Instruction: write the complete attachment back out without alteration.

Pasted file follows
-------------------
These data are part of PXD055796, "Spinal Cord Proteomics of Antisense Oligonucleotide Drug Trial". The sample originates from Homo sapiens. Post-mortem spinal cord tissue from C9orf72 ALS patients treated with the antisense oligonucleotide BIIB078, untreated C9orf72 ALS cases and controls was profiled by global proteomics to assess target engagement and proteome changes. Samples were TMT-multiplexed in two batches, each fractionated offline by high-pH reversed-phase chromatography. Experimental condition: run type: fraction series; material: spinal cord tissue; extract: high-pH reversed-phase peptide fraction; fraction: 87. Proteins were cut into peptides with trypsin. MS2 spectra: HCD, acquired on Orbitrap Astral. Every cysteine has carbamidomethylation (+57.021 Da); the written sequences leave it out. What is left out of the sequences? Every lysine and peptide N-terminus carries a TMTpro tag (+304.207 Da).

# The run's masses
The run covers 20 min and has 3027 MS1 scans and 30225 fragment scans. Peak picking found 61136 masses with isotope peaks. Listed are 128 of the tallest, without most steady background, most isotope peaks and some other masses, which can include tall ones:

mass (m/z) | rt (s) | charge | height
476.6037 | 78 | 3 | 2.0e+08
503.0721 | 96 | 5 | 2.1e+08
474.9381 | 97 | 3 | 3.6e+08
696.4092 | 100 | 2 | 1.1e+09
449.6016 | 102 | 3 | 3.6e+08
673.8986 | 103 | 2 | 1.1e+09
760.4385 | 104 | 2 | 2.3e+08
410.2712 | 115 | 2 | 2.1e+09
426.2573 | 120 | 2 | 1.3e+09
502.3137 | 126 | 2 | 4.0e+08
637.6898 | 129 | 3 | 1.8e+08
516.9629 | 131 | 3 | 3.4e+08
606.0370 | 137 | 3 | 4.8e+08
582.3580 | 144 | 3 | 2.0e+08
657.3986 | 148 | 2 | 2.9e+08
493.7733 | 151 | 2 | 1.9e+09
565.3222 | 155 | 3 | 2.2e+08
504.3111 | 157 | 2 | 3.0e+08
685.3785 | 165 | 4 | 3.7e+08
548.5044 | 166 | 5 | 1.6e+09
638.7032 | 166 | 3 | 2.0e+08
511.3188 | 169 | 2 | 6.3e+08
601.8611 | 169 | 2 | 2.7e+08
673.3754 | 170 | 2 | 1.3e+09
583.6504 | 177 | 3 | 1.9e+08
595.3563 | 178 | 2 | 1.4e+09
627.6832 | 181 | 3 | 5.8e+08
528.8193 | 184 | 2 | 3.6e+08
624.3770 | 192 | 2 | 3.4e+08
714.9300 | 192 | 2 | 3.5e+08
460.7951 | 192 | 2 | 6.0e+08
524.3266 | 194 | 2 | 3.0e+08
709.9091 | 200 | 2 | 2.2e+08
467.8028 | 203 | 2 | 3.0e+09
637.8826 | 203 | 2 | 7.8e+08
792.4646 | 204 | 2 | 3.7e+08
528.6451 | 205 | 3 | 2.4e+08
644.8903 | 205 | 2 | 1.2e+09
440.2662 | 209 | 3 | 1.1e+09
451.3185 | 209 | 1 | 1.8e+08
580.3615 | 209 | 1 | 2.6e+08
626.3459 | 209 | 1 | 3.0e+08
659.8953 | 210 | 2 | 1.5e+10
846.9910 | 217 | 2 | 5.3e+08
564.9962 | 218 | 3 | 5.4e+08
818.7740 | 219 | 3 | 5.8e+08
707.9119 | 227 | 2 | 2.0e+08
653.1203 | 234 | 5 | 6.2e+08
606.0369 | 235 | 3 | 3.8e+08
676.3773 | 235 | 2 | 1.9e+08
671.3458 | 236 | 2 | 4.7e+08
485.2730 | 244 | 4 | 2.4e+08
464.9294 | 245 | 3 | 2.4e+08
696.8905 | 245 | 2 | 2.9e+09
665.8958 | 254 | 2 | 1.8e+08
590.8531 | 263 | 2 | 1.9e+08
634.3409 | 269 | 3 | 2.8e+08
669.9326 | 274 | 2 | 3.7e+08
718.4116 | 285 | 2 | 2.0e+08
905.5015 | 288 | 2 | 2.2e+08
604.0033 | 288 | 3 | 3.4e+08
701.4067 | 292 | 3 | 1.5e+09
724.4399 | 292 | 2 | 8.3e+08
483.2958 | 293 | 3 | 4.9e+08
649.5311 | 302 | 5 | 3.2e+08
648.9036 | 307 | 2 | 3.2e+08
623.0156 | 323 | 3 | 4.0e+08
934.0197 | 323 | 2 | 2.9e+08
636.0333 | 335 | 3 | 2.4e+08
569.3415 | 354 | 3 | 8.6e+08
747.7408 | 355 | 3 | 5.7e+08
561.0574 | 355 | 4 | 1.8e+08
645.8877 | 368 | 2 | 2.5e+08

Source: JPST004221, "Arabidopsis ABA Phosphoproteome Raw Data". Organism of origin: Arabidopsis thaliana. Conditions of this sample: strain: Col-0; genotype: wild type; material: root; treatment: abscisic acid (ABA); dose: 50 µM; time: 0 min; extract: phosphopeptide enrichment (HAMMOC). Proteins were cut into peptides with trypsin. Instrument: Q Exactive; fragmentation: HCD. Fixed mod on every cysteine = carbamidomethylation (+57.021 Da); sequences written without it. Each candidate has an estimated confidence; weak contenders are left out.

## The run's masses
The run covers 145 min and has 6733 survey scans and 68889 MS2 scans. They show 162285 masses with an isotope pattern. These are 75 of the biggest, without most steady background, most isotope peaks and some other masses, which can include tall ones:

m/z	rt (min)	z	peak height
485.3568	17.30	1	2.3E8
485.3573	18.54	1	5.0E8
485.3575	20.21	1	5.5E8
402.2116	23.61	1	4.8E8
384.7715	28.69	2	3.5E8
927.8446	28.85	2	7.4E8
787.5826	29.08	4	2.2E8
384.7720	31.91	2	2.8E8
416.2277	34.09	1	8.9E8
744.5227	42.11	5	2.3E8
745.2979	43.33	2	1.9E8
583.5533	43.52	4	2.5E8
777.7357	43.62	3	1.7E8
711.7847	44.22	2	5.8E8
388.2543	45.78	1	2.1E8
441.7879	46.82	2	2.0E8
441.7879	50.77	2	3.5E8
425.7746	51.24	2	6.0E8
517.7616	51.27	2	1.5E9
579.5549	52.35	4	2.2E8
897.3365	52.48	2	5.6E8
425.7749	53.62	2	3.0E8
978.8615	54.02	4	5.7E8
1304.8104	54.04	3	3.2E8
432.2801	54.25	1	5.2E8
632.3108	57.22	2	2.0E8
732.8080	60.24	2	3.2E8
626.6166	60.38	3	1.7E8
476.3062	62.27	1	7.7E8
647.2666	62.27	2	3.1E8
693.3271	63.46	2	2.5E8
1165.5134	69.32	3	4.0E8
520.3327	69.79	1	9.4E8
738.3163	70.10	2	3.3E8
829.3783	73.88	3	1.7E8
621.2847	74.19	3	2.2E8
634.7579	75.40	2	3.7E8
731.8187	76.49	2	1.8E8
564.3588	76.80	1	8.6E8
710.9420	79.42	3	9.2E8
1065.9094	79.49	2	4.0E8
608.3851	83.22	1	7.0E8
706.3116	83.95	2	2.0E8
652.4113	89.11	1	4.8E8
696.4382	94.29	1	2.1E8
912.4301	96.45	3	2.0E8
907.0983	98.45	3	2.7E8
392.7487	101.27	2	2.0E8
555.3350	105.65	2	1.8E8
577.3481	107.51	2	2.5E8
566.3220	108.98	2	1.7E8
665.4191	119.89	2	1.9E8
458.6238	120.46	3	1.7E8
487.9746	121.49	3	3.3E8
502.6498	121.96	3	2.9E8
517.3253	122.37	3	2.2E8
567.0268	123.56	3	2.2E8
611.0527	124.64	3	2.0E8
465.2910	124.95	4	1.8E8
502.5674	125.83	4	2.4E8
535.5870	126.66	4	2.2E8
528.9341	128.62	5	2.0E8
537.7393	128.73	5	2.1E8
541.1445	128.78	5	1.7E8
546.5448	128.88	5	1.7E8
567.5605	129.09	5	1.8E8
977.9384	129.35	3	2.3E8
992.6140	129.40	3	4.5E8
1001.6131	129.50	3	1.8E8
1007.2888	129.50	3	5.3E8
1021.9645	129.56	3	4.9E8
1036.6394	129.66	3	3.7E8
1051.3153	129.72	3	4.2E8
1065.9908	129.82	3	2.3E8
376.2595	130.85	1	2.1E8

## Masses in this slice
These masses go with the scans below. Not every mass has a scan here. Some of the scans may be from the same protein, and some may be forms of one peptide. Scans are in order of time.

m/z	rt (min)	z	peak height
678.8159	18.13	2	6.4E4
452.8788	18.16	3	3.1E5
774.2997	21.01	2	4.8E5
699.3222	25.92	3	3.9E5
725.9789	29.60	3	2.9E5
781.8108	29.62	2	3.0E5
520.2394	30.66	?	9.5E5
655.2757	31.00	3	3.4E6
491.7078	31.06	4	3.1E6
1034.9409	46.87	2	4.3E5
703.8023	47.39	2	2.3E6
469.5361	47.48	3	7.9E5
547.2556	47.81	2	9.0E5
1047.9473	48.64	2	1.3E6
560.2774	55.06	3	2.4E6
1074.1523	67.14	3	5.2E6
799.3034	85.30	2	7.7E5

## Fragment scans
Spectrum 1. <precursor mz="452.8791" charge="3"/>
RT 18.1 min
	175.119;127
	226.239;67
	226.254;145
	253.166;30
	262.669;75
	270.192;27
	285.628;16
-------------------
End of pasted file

These data are part of PXD055796, "Spinal Cord Proteomics of Antisense Oligonucleotide Drug Trial". The sample originates from Homo sapiens. Post-mortem spinal cord tissue from C9orf72 ALS patients treated with the antisense oligonucleotide BIIB078, untreated C9orf72 ALS cases and controls was profiled by global proteomics to assess target engagement and proteome changes. Samples were TMT-multiplexed in two batches, each fractionated offline by high-pH reversed-phase chromatography. Experimental condition: run type: fraction series; material: spinal cord tissue; extract: high-pH reversed-phase peptide fraction; fraction: 87. Proteins were cut into peptides with trypsin. MS2 spectra: HCD, acquired on Orbitrap Astral. Every cysteine has carbamidomethylation (+57.021 Da); the written sequences leave it out. What is left out of the sequences? Every lysine and peptide N-terminus carries a TMTpro tag (+304.207 Da).

# The run's masses
The run covers 20 min and has 3027 MS1 scans and 30225 fragment scans. Peak picking found 61136 masses with isotope peaks. Listed are 128 of the tallest, without most steady background, most isotope peaks and some other masses, which can include tall ones:

mass (m/z) | rt (s) | charge | height
476.6037 | 78 | 3 | 2.0e+08
503.0721 | 96 | 5 | 2.1e+08
474.9381 | 97 | 3 | 3.6e+08
696.4092 | 100 | 2 | 1.1e+09
449.6016 | 102 | 3 | 3.6e+08
673.8986 | 103 | 2 | 1.1e+09
760.4385 | 104 | 2 | 2.3e+08
410.2712 | 115 | 2 | 2.1e+09
426.2573 | 120 | 2 | 1.3e+09
502.3137 | 126 | 2 | 4.0e+08
637.6898 | 129 | 3 | 1.8e+08
516.9629 | 131 | 3 | 3.4e+08
606.0370 | 137 | 3 | 4.8e+08
582.3580 | 144 | 3 | 2.0e+08
657.3986 | 148 | 2 | 2.9e+08
493.7733 | 151 | 2 | 1.9e+09
565.3222 | 155 | 3 | 2.2e+08
504.3111 | 157 | 2 | 3.0e+08
685.3785 | 165 | 4 | 3.7e+08
548.5044 | 166 | 5 | 1.6e+09
638.7032 | 166 | 3 | 2.0e+08
511.3188 | 169 | 2 | 6.3e+08
601.8611 | 169 | 2 | 2.7e+08
673.3754 | 170 | 2 | 1.3e+09
583.6504 | 177 | 3 | 1.9e+08
595.3563 | 178 | 2 | 1.4e+09
627.6832 | 181 | 3 | 5.8e+08
528.8193 | 184 | 2 | 3.6e+08
624.3770 | 192 | 2 | 3.4e+08
714.9300 | 192 | 2 | 3.5e+08
460.7951 | 192 | 2 | 6.0e+08
524.3266 | 194 | 2 | 3.0e+08
709.9091 | 200 | 2 | 2.2e+08
467.8028 | 203 | 2 | 3.0e+09
637.8826 | 203 | 2 | 7.8e+08
792.4646 | 204 | 2 | 3.7e+08
528.6451 | 205 | 3 | 2.4e+08
644.8903 | 205 | 2 | 1.2e+09
440.2662 | 209 | 3 | 1.1e+09
451.3185 | 209 | 1 | 1.8e+08
580.3615 | 209 | 1 | 2.6e+08
626.3459 | 209 | 1 | 3.0e+08
659.8953 | 210 | 2 | 1.5e+10
846.9910 | 217 | 2 | 5.3e+08
564.9962 | 218 | 3 | 5.4e+08
818.7740 | 219 | 3 | 5.8e+08
707.9119 | 227 | 2 | 2.0e+08
653.1203 | 234 | 5 | 6.2e+08
606.0369 | 235 | 3 | 3.8e+08
676.3773 | 235 | 2 | 1.9e+08
671.3458 | 236 | 2 | 4.7e+08
485.2730 | 244 | 4 | 2.4e+08
464.9294 | 245 | 3 | 2.4e+08
696.8905 | 245 | 2 | 2.9e+09
665.8958 | 254 | 2 | 1.8e+08
590.8531 | 263 | 2 | 1.9e+08
634.3409 | 269 | 3 | 2.8e+08
669.9326 | 274 | 2 | 3.7e+08
718.4116 | 285 | 2 | 2.0e+08
905.5015 | 288 | 2 | 2.2e+08
604.0033 | 288 | 3 | 3.4e+08
701.4067 | 292 | 3 | 1.5e+09
724.4399 | 292 | 2 | 8.3e+08
483.2958 | 293 | 3 | 4.9e+08
649.5311 | 302 | 5 | 3.2e+08
648.9036 | 307 | 2 | 3.2e+08
623.0156 | 323 | 3 | 4.0e+08
934.0197 | 323 | 2 | 2.9e+08
636.0333 | 335 | 3 | 2.4e+08
569.3415 | 354 | 3 | 8.6e+08
747.7408 | 355 | 3 | 5.7e+08
561.0574 | 355 | 4 | 1.8e+08
645.8877 | 368 | 2 | 2.5e+08

Source: JPST004221, "Arabidopsis ABA Phosphoproteome Raw Data". Organism of origin: Arabidopsis thaliana. Conditions of this sample: strain: Col-0; genotype: wild type; material: root; treatment: abscisic acid (ABA); dose: 50 µM; time: 0 min; extract: phosphopeptide enrichment (HAMMOC). Proteins were cut into peptides with trypsin. Instrument: Q Exactive; fragmentation: HCD. Fixed mod on every cysteine = carbamidomethylation (+57.021 Da); sequences written without it. Each candidate has an estimated confidence; weak contenders are left out.

## The run's masses
The run covers 145 min and has 6733 survey scans and 68889 MS2 scans. They show 162285 masses with an isotope pattern. These are 75 of the biggest, without most steady background, most isotope peaks and some other masses, which can include tall ones:

m/z	rt (min)	z	peak height
485.3568	17.30	1	2.3E8
485.3573	18.54	1	5.0E8
485.3575	20.21	1	5.5E8
402.2116	23.61	1	4.8E8
384.7715	28.69	2	3.5E8
927.8446	28.85	2	7.4E8
787.5826	29.08	4	2.2E8
384.7720	31.91	2	2.8E8
416.2277	34.09	1	8.9E8
744.5227	42.11	5	2.3E8
745.2979	43.33	2	1.9E8
583.5533	43.52	4	2.5E8
777.7357	43.62	3	1.7E8
711.7847	44.22	2	5.8E8
388.2543	45.78	1	2.1E8
441.7879	46.82	2	2.0E8
441.7879	50.77	2	3.5E8
425.7746	51.24	2	6.0E8
517.7616	51.27	2	1.5E9
579.5549	52.35	4	2.2E8
897.3365	52.48	2	5.6E8
425.7749	53.62	2	3.0E8
978.8615	54.02	4	5.7E8
1304.8104	54.04	3	3.2E8
432.2801	54.25	1	5.2E8
632.3108	57.22	2	2.0E8
732.8080	60.24	2	3.2E8
626.6166	60.38	3	1.7E8
476.3062	62.27	1	7.7E8
647.2666	62.27	2	3.1E8
693.3271	63.46	2	2.5E8
1165.5134	69.32	3	4.0E8
520.3327	69.79	1	9.4E8
738.3163	70.10	2	3.3E8
829.3783	73.88	3	1.7E8
621.2847	74.19	3	2.2E8
634.7579	75.40	2	3.7E8
731.8187	76.49	2	1.8E8
564.3588	76.80	1	8.6E8
710.9420	79.42	3	9.2E8
1065.9094	79.49	2	4.0E8
608.3851	83.22	1	7.0E8
706.3116	83.95	2	2.0E8
652.4113	89.11	1	4.8E8
696.4382	94.29	1	2.1E8
912.4301	96.45	3	2.0E8
907.0983	98.45	3	2.7E8
392.7487	101.27	2	2.0E8
555.3350	105.65	2	1.8E8
577.3481	107.51	2	2.5E8
566.3220	108.98	2	1.7E8
665.4191	119.89	2	1.9E8
458.6238	120.46	3	1.7E8
487.9746	121.49	3	3.3E8
502.6498	121.96	3	2.9E8
517.3253	122.37	3	2.2E8
567.0268	123.56	3	2.2E8
611.0527	124.64	3	2.0E8
465.2910	124.95	4	1.8E8
502.5674	125.83	4	2.4E8
535.5870	126.66	4	2.2E8
528.9341	128.62	5	2.0E8
537.7393	128.73	5	2.1E8
541.1445	128.78	5	1.7E8
546.5448	128.88	5	1.7E8
567.5605	129.09	5	1.8E8
977.9384	129.35	3	2.3E8
992.6140	129.40	3	4.5E8
1001.6131	129.50	3	1.8E8
1007.2888	129.50	3	5.3E8
1021.9645	129.56	3	4.9E8
1036.6394	129.66	3	3.7E8
1051.3153	129.72	3	4.2E8
1065.9908	129.82	3	2.3E8
376.2595	130.85	1	2.1E8

## Masses in this slice
These masses go with the scans below. Not every mass has a scan here. Some of the scans may be from the same protein, and some may be forms of one peptide. Scans are in order of time.

m/z	rt (min)	z	peak height
678.8159	18.13	2	6.4E4
452.8788	18.16	3	3.1E5
774.2997	21.01	2	4.8E5
699.3222	25.92	3	3.9E5
725.9789	29.60	3	2.9E5
781.8108	29.62	2	3.0E5
520.2394	30.66	?	9.5E5
655.2757	31.00	3	3.4E6
491.7078	31.06	4	3.1E6
1034.9409	46.87	2	4.3E5
703.8023	47.39	2	2.3E6
469.5361	47.48	3	7.9E5
547.2556	47.81	2	9.0E5
1047.9473	48.64	2	1.3E6
560.2774	55.06	3	2.4E6
1074.1523	67.14	3	5.2E6
799.3034	85.30	2	7.7E5

## Fragment scans
Spectrum 1. <precursor mz="452.8791" charge="3"/>
RT 18.1 min
	175.119;127
	226.239;67
	226.254;145
	253.166;30
	262.669;75
	270.192;27
	285.628;16